At Metallica headquarters in San Rafael, about an hour outside of San Francisco, there’s a small couch off the kitchen on the ground floor with a wooden table, on it a small humidor, several cutters and lighters. A pinball machine is in one corner, records, concert posters and eclectic art cover the walls. The band acquired this space, an old recording studio, some 20 years ago, and today it serves as offices, recording studio and man cave.

The jam room where Metallica records is a big space filled with amplifiers and guitars. Colorful flags and banners hang from the ceiling and the walls, gifts from the audience thrown onstage during concerts that are lovingly hung to show the global reach of the band. They are from South Korea, New York, Serbia, Nicaragua, Canada, Germany, just about everywhere. Metallica has played in a staggering number of places, but one venue sets them apart. In 2013, an ice cutter took the band down to Carlini Station, Antarctica, to make history as the first band to play on all of earth’s continents. However, concessions were necessary to protect the fragile ecosystem from heavy metal thunder. “It was a silent gig, like a silent rave, everyone had headphones on,” says Hetfield with that mischievous smile. “Didn’t want to cause any more glaciers falling.”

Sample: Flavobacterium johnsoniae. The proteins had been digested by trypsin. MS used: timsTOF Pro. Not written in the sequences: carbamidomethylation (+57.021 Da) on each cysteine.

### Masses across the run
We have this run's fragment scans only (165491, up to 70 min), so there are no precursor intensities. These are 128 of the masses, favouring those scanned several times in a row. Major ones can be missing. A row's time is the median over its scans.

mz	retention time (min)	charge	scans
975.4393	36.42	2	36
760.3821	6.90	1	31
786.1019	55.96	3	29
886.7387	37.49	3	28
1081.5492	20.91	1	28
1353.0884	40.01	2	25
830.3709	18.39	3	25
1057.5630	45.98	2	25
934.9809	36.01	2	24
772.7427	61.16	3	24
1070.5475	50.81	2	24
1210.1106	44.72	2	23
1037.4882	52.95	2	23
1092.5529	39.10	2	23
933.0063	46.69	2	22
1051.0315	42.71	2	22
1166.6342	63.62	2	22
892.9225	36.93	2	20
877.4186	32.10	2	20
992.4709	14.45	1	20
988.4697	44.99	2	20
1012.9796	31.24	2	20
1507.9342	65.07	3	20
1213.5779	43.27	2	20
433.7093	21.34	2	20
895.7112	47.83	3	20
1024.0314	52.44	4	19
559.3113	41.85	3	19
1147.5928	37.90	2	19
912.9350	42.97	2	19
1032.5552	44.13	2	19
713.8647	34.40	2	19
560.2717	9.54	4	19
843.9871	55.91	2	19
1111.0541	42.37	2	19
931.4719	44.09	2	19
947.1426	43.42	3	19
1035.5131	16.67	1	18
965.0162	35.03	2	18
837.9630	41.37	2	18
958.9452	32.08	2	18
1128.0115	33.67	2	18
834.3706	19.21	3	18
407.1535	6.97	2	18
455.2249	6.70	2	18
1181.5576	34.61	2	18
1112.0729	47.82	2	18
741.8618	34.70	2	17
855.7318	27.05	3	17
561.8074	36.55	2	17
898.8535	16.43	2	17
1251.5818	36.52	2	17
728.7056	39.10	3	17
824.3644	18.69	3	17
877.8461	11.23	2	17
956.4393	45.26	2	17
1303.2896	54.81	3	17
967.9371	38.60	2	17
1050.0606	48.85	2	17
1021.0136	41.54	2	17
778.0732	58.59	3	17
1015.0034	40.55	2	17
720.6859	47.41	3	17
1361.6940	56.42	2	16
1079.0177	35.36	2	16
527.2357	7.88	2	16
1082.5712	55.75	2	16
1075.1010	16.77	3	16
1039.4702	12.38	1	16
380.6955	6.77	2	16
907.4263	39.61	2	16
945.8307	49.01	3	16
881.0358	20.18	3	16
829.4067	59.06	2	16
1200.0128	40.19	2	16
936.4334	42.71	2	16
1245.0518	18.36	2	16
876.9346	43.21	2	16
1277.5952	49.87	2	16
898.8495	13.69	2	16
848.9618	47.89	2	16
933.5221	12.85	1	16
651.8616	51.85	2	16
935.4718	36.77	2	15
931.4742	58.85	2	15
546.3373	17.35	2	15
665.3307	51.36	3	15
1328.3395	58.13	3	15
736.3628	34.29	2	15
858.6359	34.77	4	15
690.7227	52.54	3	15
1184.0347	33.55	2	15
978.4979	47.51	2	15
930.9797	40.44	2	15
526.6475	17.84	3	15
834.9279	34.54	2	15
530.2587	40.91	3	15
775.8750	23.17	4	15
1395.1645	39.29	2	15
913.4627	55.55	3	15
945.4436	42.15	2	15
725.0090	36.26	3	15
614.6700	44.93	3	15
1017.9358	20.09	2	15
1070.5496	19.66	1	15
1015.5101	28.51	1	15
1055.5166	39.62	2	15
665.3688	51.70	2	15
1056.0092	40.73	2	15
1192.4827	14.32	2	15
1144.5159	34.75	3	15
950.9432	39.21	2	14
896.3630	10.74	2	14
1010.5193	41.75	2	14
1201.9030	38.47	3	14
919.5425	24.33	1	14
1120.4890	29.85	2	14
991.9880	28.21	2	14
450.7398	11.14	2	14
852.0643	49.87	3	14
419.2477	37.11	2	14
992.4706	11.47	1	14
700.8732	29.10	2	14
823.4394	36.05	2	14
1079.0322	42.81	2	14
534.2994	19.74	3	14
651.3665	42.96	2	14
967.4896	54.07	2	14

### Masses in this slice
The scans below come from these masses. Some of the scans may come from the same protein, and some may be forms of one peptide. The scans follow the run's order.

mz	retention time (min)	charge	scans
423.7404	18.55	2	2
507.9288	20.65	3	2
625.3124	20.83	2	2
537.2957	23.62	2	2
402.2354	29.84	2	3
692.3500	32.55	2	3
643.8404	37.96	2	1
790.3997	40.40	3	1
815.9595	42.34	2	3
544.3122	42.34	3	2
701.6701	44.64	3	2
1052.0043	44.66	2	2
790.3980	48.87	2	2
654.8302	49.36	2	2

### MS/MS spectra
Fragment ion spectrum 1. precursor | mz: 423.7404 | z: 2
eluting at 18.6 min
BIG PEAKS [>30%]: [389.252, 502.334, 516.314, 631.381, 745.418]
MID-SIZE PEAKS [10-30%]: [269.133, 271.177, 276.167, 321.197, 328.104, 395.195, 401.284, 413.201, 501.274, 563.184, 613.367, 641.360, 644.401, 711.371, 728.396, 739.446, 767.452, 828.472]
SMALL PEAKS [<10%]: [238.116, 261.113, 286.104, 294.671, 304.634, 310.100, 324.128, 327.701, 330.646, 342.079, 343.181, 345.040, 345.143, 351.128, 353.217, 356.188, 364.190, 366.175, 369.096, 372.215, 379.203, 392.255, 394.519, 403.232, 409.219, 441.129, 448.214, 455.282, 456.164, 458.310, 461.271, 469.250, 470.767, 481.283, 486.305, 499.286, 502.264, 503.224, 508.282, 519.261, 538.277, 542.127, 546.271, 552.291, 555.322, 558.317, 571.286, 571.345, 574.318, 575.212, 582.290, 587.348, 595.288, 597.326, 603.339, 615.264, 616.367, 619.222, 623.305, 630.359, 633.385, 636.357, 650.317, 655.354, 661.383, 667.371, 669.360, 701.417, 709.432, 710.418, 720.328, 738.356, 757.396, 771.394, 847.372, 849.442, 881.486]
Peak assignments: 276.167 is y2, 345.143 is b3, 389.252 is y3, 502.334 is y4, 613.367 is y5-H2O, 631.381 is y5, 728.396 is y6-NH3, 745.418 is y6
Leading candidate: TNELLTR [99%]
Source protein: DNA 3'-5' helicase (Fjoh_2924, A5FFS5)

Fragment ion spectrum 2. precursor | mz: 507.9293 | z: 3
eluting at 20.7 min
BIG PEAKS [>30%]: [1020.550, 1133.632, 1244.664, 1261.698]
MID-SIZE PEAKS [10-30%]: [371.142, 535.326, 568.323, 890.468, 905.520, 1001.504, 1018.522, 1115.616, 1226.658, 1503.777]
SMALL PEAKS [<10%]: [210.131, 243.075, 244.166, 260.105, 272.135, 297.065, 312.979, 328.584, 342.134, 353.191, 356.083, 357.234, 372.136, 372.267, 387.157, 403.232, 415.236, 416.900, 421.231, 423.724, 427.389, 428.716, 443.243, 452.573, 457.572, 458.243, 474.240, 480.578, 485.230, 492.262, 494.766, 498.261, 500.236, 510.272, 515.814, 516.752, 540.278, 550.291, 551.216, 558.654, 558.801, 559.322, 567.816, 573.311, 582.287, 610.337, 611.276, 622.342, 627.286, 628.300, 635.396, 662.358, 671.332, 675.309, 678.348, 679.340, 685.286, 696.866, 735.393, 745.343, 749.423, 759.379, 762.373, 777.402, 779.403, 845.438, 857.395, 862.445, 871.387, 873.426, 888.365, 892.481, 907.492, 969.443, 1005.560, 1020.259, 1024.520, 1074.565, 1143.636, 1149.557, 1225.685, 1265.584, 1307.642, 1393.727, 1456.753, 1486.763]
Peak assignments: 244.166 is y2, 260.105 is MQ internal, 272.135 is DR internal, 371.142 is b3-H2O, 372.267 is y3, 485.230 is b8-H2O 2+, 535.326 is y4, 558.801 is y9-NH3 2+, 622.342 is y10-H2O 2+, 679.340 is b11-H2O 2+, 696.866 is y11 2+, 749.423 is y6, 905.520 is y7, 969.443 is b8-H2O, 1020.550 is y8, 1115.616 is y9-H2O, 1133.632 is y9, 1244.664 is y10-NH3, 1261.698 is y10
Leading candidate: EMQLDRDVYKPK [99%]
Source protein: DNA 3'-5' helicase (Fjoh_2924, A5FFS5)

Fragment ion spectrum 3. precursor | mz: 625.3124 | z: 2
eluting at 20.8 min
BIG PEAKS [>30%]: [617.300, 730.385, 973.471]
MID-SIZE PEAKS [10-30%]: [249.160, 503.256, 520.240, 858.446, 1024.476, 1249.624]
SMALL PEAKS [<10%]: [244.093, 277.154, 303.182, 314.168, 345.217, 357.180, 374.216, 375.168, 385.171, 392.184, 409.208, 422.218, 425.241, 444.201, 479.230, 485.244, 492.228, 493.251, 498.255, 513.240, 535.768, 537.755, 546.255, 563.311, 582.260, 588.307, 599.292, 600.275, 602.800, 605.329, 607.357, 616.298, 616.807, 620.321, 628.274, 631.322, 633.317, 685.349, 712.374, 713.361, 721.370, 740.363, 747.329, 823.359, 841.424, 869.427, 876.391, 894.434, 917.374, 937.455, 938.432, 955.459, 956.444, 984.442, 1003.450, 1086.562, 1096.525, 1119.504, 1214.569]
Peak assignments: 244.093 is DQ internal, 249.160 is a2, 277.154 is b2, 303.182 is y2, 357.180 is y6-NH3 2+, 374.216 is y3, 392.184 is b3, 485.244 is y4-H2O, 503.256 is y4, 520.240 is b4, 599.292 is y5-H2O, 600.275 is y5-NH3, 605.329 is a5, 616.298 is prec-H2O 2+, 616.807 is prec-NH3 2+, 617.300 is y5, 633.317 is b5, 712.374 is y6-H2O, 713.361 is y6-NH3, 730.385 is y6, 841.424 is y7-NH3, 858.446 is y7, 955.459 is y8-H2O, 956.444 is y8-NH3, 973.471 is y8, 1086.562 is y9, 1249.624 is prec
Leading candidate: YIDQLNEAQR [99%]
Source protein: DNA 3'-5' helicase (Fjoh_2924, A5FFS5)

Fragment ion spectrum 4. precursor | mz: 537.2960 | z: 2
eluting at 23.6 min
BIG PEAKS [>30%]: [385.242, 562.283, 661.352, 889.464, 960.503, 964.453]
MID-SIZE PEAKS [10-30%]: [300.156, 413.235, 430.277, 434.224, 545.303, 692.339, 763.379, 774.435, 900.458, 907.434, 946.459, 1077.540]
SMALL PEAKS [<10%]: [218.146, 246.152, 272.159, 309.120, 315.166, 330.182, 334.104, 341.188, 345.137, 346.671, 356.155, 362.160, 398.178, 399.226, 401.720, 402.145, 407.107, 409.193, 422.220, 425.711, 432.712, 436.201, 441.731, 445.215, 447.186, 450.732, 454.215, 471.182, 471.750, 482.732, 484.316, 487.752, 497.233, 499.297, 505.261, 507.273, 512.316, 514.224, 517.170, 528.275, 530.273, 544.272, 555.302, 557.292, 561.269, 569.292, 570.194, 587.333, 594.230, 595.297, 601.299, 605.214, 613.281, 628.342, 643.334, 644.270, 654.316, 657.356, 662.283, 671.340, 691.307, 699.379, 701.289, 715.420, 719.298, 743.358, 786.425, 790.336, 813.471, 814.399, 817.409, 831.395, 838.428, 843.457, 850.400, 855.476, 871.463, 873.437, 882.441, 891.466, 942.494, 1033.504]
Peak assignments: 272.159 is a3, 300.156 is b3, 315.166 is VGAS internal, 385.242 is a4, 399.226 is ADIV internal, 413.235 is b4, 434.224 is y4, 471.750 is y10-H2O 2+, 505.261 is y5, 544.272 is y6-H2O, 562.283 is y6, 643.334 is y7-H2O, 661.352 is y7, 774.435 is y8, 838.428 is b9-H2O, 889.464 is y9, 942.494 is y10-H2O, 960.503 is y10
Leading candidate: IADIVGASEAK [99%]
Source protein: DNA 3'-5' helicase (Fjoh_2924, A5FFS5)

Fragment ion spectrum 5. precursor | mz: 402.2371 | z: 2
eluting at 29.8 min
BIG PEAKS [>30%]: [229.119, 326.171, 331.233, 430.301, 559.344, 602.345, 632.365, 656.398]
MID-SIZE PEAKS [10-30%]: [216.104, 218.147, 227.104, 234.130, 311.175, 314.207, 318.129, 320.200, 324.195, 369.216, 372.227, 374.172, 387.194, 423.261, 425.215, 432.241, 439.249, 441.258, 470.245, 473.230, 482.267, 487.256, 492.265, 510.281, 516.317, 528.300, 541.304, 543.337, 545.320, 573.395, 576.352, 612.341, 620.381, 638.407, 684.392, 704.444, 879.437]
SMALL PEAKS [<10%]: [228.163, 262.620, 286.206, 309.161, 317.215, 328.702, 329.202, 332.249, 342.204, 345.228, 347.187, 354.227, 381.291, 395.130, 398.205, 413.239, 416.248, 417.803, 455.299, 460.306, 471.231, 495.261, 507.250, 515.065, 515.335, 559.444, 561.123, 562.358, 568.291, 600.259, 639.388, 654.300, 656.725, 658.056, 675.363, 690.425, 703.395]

James Hetfield
Hetfield in the jam room at the famous Metallica HQ outside San Francisco with a Balckened "M81" smoke hanging from his mouth.

In April, Hetfield and Metallica will hit the road again, embarking on a tour that will span 12 countries to support the new album, 72 Seasons. Rehearsals for the project began during Covid, via Zoom. The April 14 release is happening later than planned, and the desire to provide fans with a retro listening option and the logistical problems that go with it are to blame. It seems that not even a heavy metal hero is immune to supply-chain holdups.